Anyone who's a part of the NASCAR community has a unique story that explains what sparked their interest to this particular motorsports series. Whether it was a family member who was involved in the sport or a set of circumstances that led them to become a part of stock car racing, there is always the interesting past that leads that individual into where they are today.
In the case of FOX Sports and Speed Channel's Steve Byrnes, his story is one of the more incredible experiences and has led to an amazing career in motorsports broadcasting and journalism. What started as a mere job after college led to a remarkable career in covering the NASCAR series for the past 25 years.
Byrnes, like Mike Massaro of ESPN, was well aware of racing when he was growing up in Maryland. It seemed like racing was going to be a part of his life, as his career path led him to hosting and working along side some of the sport's greatest talents in the racing and journalism industry in the mid 1980s.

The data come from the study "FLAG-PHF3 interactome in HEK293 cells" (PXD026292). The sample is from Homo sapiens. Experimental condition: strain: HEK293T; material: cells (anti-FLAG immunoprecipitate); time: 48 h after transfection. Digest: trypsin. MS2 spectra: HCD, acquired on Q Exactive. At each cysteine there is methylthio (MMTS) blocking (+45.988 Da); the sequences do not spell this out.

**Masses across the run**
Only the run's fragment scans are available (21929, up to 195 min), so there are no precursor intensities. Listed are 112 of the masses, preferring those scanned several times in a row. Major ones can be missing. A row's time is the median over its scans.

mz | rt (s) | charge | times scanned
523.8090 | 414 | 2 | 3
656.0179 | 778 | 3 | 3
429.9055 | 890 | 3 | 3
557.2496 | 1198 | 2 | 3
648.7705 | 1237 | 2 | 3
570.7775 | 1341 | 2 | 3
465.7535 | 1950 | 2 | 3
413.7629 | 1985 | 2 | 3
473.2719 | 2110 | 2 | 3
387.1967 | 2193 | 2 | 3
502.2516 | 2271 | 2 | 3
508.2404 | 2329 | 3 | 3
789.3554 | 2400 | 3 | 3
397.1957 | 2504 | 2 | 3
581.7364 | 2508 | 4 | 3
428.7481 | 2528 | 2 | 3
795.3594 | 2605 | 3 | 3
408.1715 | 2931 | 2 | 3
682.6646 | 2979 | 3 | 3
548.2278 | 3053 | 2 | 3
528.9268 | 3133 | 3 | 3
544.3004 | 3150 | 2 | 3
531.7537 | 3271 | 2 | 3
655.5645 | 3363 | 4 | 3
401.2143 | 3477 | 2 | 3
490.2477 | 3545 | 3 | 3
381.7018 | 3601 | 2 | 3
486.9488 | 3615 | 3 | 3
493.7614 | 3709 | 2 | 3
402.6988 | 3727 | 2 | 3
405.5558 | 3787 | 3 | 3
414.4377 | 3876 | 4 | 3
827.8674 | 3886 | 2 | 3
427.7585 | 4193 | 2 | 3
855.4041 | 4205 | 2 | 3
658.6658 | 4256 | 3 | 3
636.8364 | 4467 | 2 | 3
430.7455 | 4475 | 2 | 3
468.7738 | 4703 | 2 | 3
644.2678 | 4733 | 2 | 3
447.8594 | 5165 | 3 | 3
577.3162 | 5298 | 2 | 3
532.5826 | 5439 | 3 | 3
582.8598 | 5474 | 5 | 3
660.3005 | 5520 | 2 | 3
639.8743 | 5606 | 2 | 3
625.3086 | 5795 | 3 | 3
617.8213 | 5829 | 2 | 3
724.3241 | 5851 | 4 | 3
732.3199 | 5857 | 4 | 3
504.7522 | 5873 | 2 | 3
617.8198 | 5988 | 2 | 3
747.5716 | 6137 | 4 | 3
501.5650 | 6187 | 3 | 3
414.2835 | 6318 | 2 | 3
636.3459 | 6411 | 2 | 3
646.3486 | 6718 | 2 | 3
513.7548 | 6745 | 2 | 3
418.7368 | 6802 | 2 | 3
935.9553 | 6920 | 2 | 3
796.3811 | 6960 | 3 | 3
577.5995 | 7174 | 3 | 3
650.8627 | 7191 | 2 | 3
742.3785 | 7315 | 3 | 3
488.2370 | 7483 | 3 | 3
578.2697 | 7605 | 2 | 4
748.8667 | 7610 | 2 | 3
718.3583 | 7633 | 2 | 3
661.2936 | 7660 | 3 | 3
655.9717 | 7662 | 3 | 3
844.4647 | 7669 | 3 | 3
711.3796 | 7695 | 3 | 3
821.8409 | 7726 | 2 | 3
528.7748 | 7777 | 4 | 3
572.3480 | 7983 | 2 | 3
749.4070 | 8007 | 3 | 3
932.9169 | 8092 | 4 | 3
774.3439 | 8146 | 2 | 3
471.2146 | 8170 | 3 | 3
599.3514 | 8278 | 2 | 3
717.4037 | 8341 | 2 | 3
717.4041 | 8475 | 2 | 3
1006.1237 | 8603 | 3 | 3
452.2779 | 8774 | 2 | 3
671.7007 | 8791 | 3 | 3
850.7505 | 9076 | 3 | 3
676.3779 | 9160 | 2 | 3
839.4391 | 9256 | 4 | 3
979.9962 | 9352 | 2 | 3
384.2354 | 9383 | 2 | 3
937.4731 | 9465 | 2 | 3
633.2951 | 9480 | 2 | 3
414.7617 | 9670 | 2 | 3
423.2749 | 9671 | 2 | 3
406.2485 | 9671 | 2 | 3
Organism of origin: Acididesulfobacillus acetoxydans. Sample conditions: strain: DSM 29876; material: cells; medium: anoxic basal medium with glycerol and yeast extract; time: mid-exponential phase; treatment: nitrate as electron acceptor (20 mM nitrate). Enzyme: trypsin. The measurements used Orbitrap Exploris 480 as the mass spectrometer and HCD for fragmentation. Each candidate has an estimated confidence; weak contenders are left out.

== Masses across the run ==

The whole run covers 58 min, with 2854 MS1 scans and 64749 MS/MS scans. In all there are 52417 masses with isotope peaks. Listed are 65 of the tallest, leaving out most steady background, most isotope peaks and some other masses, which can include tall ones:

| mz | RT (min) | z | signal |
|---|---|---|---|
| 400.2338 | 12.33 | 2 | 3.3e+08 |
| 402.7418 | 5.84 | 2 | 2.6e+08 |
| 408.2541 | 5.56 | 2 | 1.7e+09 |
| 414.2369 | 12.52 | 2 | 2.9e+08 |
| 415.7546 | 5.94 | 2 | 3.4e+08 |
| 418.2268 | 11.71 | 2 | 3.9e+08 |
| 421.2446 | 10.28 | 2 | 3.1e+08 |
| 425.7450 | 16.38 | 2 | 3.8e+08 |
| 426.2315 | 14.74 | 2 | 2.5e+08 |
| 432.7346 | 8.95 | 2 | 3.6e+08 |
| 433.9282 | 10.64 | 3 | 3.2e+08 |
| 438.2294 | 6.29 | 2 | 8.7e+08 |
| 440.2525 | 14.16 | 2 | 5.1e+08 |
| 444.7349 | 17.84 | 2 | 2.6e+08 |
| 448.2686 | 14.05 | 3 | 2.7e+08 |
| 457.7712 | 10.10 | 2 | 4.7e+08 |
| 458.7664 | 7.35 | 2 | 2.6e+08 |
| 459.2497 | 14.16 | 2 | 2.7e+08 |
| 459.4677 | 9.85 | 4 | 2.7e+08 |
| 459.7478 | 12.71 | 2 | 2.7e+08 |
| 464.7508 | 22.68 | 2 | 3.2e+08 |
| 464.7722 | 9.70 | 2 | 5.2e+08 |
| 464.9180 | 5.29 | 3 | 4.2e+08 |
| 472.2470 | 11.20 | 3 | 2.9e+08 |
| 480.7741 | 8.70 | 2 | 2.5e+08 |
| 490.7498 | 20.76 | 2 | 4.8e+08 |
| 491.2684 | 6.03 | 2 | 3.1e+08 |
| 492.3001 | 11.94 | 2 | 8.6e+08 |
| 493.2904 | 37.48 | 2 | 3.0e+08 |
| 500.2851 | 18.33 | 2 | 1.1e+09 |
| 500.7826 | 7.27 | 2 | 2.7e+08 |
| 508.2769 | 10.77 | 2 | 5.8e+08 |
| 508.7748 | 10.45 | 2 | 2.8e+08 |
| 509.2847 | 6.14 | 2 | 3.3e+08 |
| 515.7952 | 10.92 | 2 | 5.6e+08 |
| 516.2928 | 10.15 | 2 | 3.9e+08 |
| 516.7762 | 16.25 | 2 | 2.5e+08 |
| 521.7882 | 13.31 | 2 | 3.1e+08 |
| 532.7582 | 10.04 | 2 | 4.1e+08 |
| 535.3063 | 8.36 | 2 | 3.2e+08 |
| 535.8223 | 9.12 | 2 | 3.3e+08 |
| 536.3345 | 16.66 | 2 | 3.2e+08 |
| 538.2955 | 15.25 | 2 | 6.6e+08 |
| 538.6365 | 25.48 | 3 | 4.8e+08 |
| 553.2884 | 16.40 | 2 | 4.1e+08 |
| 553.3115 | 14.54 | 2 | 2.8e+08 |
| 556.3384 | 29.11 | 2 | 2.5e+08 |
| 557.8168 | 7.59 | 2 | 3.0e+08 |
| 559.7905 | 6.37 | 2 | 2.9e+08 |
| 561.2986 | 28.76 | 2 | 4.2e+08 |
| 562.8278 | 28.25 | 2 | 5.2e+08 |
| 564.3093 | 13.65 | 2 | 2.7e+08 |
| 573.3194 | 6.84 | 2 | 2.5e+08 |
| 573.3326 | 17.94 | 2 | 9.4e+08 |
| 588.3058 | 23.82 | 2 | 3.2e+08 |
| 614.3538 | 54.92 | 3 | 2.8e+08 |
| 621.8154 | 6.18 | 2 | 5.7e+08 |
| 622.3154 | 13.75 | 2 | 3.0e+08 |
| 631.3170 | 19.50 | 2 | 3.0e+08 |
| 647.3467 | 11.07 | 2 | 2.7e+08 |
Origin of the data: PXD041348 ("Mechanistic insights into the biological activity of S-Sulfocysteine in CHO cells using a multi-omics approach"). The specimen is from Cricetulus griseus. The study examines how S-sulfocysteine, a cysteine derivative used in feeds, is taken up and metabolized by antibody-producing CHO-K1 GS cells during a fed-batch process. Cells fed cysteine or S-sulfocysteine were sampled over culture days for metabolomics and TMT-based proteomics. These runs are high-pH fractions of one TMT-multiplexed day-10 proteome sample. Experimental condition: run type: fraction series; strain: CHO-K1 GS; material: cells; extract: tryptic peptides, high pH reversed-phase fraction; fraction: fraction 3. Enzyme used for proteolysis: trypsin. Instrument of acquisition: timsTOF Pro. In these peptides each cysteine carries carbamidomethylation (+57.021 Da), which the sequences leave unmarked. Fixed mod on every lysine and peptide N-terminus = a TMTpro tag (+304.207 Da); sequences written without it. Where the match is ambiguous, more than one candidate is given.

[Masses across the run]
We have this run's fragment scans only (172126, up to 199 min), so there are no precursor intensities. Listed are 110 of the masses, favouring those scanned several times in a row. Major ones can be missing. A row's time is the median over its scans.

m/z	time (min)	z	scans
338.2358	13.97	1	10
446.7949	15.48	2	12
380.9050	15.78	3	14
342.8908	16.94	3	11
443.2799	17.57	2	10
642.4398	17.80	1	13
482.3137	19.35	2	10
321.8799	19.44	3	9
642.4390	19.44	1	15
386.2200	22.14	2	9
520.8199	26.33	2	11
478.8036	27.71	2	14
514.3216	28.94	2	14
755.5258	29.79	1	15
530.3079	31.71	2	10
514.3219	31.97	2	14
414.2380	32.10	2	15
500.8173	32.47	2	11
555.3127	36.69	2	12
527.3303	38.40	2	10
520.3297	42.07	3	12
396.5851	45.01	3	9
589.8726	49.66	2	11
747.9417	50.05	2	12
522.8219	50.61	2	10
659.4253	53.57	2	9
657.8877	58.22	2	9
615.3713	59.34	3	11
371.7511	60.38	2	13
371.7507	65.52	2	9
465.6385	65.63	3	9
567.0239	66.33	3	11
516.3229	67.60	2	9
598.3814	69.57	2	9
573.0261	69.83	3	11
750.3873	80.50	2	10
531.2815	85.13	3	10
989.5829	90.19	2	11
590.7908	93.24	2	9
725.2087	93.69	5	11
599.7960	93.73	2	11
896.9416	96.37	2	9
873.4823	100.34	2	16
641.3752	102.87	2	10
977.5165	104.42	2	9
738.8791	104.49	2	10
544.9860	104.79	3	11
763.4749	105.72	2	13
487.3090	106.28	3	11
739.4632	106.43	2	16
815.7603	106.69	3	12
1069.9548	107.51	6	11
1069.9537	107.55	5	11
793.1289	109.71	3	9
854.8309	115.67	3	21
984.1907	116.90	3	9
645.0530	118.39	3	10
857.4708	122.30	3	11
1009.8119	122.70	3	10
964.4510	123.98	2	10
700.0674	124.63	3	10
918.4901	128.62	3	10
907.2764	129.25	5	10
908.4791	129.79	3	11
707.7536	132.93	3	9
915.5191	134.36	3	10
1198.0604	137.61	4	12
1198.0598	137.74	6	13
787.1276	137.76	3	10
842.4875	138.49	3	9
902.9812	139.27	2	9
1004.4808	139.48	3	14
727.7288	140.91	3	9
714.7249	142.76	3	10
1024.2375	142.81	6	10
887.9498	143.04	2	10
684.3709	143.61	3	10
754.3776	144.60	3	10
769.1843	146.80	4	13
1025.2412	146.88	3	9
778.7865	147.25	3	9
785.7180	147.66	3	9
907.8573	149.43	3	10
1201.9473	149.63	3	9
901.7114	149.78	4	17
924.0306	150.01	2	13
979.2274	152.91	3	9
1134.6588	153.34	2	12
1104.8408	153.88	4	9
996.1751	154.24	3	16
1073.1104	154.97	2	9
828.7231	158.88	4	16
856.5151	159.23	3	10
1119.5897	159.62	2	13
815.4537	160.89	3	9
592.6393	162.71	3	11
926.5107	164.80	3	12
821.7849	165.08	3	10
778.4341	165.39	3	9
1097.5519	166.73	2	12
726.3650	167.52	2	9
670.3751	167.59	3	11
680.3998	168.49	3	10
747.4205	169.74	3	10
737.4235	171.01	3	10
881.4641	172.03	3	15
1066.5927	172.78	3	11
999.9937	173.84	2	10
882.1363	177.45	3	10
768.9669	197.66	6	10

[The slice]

He's worked with the racing greats like Darrell Waltrip, Ned Jarrett, and Buddy Baker as well as some of broadcasting's best like Eli Gold and Mike Joy. To say the least, his mentors and peers have exchanged stories and great ideas that have shaped him into one of the best pit reporters and analysts in the business.
As he is on-camera, Byrnes is very particular to detail and a true, consummate professional. Prepared, diligent, and also hilarious, the longtime reporter/broadcaster is prepared for his 10th season at FOX Sports.
Looking back at his career and toward the future of the sport, I had the chance to interview Byrnes this past week. Learn and get to know about Steve Byrnes, who I found out did not host Blue's Clues (much to the chagrin of my sister).